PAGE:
Life

Discussion in 'Baptist Theology & Bible Study' started by Helen, Sep 28, 2005.

  1. Helen

    Helen
    Expand Collapse
    <img src =/Helen2.gif>

    Joined:
    Aug 29, 2001
    Messages:
    11,703
    Likes Received:
    1
    We talk about God being in charge of life. We ask if there is 'life' in outer space.

    I am curious. What do you all see as defining life?

    Is life simply a series of chemical reactions that can repeat itself?

    What are we talking about when we say 'life'?

    Jesus defined eternal life in John 17:3. That is something spiritual. Is it also something that involves the physical and mental?

    When the body dies, we are still alive, right?

    So what is life?
     
  2. Plain Old Bill

    Plain Old Bill
    Expand Collapse
    New Member

    Joined:
    Dec 30, 2003
    Messages:
    3,657
    Likes Received:
    0
    If we are Christians when the body dies that is when the best part of life begins.
     
  3. Paul of Eugene

    Paul of Eugene
    Expand Collapse
    New Member

    Joined:
    Oct 30, 2001
    Messages:
    2,782
    Likes Received:
    0
    Life isn't just us, life is also trees and bacteria . . . we're not just alive, we're also spiritual and mental beings.

    Rule out reproduction. I'm alive and I've been "fixed".

    Entropy is always involved. Life doesn't violate the laws of thermodynamics - nothing does! But life always seems to involve a local maintaining of a given level of entropy in spite of using energy . . . (The trick is to foist off the necessary increased entropy to the world outside the living organism) . .

    There is hemeostasis, a consistent ability to keep one's self together in spite of the changes in the environment . . . but not just a simple, mechanical thermostat, we don't think of them as being "alive" . .

    How about this: Life is a characteristic of being able to maintain a complex structure dynamically at a relatively constant local level of entropy while actively moderating a directed energy flow through the living entity?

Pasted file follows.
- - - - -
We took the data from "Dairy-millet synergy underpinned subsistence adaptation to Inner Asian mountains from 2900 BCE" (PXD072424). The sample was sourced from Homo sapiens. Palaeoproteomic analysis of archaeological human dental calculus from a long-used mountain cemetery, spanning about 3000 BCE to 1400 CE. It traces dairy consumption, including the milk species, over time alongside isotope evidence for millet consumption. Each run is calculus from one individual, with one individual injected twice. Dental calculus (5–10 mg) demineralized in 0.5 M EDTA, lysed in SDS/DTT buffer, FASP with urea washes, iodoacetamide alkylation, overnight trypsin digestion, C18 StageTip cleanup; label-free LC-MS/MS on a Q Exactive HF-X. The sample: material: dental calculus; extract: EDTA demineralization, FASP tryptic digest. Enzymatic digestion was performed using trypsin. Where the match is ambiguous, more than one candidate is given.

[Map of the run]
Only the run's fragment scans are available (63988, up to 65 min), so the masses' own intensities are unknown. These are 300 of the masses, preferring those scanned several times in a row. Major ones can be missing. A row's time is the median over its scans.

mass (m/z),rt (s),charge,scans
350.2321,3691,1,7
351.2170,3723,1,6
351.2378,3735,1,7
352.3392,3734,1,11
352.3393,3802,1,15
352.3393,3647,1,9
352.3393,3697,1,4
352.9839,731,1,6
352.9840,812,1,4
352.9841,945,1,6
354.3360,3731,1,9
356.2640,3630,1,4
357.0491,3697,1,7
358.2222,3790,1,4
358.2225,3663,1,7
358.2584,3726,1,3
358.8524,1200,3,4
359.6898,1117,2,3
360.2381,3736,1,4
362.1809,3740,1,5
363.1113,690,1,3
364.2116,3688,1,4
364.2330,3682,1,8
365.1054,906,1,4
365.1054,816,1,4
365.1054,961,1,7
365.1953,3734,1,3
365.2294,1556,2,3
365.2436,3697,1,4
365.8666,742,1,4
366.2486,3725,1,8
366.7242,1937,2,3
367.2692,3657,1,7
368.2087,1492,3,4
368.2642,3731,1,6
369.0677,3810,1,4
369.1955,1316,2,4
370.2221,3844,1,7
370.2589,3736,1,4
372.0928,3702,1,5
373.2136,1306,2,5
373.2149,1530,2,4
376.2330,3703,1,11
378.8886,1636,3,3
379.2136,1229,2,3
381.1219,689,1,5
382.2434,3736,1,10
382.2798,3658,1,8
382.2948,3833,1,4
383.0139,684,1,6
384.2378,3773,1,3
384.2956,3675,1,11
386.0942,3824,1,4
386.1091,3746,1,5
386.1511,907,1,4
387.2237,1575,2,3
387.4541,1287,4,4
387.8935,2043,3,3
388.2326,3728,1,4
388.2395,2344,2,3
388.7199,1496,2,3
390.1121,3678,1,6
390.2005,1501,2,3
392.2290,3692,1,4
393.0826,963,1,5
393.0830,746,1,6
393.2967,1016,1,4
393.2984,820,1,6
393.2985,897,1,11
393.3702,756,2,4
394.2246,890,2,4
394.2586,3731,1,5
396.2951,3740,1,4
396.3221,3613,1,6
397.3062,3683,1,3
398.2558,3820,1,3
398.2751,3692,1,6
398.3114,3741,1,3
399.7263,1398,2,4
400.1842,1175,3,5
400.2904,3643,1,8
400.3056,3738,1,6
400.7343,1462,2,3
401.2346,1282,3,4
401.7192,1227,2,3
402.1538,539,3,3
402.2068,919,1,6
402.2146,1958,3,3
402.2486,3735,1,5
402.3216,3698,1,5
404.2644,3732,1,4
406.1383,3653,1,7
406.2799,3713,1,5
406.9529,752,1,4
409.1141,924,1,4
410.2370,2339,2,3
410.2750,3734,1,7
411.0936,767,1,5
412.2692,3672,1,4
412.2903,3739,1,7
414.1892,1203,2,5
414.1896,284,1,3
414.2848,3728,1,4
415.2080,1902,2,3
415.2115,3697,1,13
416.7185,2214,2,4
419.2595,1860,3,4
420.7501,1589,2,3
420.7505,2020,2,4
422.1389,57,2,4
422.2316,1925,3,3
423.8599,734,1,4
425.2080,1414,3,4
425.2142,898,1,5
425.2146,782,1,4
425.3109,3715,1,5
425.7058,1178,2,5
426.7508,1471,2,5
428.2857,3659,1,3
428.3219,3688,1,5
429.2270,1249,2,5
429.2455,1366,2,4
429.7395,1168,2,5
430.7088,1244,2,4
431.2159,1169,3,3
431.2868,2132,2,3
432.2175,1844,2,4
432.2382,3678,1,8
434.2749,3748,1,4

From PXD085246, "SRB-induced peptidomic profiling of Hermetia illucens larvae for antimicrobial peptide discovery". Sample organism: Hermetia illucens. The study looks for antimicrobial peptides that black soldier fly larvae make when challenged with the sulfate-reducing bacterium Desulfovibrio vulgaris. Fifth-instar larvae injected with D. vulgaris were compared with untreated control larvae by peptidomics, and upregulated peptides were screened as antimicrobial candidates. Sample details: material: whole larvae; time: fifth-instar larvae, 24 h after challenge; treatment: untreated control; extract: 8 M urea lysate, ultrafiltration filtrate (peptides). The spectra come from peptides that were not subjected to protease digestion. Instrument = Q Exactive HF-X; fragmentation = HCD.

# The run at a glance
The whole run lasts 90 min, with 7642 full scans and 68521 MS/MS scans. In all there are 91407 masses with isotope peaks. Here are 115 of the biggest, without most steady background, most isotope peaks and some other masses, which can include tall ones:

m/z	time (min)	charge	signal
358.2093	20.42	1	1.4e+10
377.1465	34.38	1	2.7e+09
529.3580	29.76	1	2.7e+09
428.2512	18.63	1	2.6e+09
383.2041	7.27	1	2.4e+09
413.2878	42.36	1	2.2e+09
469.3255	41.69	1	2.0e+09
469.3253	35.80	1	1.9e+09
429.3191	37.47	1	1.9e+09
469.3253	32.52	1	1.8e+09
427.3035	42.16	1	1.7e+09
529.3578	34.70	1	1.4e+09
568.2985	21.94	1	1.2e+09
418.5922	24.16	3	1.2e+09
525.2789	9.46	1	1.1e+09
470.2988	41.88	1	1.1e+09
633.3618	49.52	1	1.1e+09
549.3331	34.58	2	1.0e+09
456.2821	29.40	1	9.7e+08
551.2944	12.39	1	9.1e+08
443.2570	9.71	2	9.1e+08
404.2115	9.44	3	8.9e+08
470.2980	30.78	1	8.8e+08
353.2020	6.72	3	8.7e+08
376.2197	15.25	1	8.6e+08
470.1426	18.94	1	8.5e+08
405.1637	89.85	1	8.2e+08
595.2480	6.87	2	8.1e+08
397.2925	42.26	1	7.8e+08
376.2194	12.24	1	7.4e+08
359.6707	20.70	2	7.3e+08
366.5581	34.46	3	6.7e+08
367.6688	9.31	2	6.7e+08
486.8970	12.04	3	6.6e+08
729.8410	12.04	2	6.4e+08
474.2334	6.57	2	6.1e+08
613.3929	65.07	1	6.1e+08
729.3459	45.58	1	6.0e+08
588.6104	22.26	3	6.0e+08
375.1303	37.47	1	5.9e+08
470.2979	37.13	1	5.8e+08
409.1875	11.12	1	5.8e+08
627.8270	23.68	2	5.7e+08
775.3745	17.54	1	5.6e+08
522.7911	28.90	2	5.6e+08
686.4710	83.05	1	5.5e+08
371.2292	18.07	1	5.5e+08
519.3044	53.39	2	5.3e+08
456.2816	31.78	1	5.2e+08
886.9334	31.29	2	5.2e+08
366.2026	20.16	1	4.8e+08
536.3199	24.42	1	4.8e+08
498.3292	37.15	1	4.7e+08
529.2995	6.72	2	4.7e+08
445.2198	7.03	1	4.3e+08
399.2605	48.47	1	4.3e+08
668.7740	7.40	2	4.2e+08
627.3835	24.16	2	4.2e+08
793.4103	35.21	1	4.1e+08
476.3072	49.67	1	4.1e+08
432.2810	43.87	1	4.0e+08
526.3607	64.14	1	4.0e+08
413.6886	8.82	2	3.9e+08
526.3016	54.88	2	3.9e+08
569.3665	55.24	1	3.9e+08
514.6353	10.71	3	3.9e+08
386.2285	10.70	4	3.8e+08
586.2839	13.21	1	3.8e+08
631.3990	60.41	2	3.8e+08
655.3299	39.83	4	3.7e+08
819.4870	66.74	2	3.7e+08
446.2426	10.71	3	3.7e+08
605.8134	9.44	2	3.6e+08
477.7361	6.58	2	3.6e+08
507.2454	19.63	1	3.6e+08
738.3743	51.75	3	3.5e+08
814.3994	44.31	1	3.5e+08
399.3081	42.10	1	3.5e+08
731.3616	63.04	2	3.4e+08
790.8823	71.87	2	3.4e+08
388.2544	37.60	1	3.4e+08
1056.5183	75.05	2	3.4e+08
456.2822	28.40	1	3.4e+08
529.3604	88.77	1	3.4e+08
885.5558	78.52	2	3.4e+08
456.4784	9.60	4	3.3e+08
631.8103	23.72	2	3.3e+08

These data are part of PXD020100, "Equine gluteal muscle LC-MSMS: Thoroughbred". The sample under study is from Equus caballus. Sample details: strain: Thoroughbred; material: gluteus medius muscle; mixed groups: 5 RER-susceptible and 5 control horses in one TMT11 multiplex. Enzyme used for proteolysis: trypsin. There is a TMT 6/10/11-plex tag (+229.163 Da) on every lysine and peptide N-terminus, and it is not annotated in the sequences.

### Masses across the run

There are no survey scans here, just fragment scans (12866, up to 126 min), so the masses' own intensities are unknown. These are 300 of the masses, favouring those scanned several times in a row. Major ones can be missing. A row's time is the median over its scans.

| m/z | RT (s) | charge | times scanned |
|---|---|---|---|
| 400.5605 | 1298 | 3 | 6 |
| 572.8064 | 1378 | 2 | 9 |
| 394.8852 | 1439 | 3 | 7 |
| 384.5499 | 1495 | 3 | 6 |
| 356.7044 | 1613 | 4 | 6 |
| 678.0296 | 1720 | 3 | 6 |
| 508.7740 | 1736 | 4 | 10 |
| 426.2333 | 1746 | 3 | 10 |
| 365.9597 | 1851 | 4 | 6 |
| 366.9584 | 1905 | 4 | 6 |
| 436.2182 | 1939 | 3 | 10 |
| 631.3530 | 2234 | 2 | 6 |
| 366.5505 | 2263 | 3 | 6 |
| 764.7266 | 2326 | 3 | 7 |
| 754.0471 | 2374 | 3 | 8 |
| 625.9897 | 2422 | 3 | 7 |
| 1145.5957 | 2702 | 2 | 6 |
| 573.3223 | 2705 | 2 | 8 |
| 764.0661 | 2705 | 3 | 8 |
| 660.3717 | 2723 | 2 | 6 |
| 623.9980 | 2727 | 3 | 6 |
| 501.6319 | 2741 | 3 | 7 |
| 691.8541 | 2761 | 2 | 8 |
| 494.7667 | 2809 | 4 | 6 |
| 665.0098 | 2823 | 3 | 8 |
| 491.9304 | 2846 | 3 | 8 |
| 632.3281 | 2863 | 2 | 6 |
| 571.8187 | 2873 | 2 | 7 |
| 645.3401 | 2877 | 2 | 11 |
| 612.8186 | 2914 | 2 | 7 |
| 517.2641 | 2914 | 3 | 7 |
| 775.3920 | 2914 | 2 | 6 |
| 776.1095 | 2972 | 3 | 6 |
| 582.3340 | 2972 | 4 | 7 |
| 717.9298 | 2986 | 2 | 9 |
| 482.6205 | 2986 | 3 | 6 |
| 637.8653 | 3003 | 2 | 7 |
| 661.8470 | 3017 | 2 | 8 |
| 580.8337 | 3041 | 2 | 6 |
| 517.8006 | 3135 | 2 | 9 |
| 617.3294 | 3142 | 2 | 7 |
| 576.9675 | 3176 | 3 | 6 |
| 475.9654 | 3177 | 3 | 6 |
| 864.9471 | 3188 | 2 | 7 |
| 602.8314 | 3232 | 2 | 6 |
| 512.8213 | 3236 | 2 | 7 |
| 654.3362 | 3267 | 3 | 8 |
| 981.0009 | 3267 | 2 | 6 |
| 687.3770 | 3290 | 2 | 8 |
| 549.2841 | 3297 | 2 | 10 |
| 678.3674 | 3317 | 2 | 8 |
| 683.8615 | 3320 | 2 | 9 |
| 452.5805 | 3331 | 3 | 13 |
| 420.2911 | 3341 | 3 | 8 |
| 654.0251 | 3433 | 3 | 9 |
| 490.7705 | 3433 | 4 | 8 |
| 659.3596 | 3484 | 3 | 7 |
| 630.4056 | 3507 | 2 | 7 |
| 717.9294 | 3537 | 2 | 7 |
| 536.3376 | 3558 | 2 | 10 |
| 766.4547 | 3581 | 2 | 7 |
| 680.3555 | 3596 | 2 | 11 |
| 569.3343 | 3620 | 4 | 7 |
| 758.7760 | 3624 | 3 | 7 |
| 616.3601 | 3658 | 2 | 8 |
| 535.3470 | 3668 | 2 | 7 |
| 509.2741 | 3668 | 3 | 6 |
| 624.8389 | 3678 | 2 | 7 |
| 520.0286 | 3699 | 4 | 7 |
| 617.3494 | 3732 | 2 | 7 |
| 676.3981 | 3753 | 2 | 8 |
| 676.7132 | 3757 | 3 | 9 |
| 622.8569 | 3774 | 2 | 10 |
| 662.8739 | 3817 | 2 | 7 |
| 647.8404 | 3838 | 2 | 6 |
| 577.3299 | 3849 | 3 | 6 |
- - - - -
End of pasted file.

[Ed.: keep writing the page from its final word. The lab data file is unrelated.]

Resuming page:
Sorry for the complexity of the definition. Its an inherently complex subject.

    That is physical life. It might be interesting to see how far we would map that into the ideas of mental life and spiritual life. What would take the place of physical energy if we are talking about spiritual life?
     
  4. Craigbythesea

    Craigbythesea
    Expand Collapse
    Active Member

    Joined:
    Oct 21, 2003
    Messages:
    5,500
    Likes Received:
    20
    Helen wrote,

    No, when our body dies, we are dead.

    It is very important to distinguish between biological life and spiritual life. Our body is temporal; our soul is eternal.

    [​IMG]
     
  5. Helen

    Helen
    Expand Collapse
    <img src =/Helen2.gif>

    Joined:
    Aug 29, 2001
    Messages:
    11,703
    Likes Received:
    1
    Craig, for me, my body is just what I am living in right now. Like an old rusty car, it is getting weaker, but inside, I am getting stronger. There will come a time of separation, when I get out of this body and the body undergoes destruction. I will not be dead, however.

    I noticed many years ago a funny thing about our language which started me thinking. I have had some major knee surgeries and am now on my second total knee replacement on one side. When I was recuperating and going through the physical therapy, I would say things like "my poor old knee!" It belonged to me, but it wasn't me. No more than my clothes or my car are me.

    I taught biology for years, so of course I am aware of the fact that spiritual and physical life are vastly different things.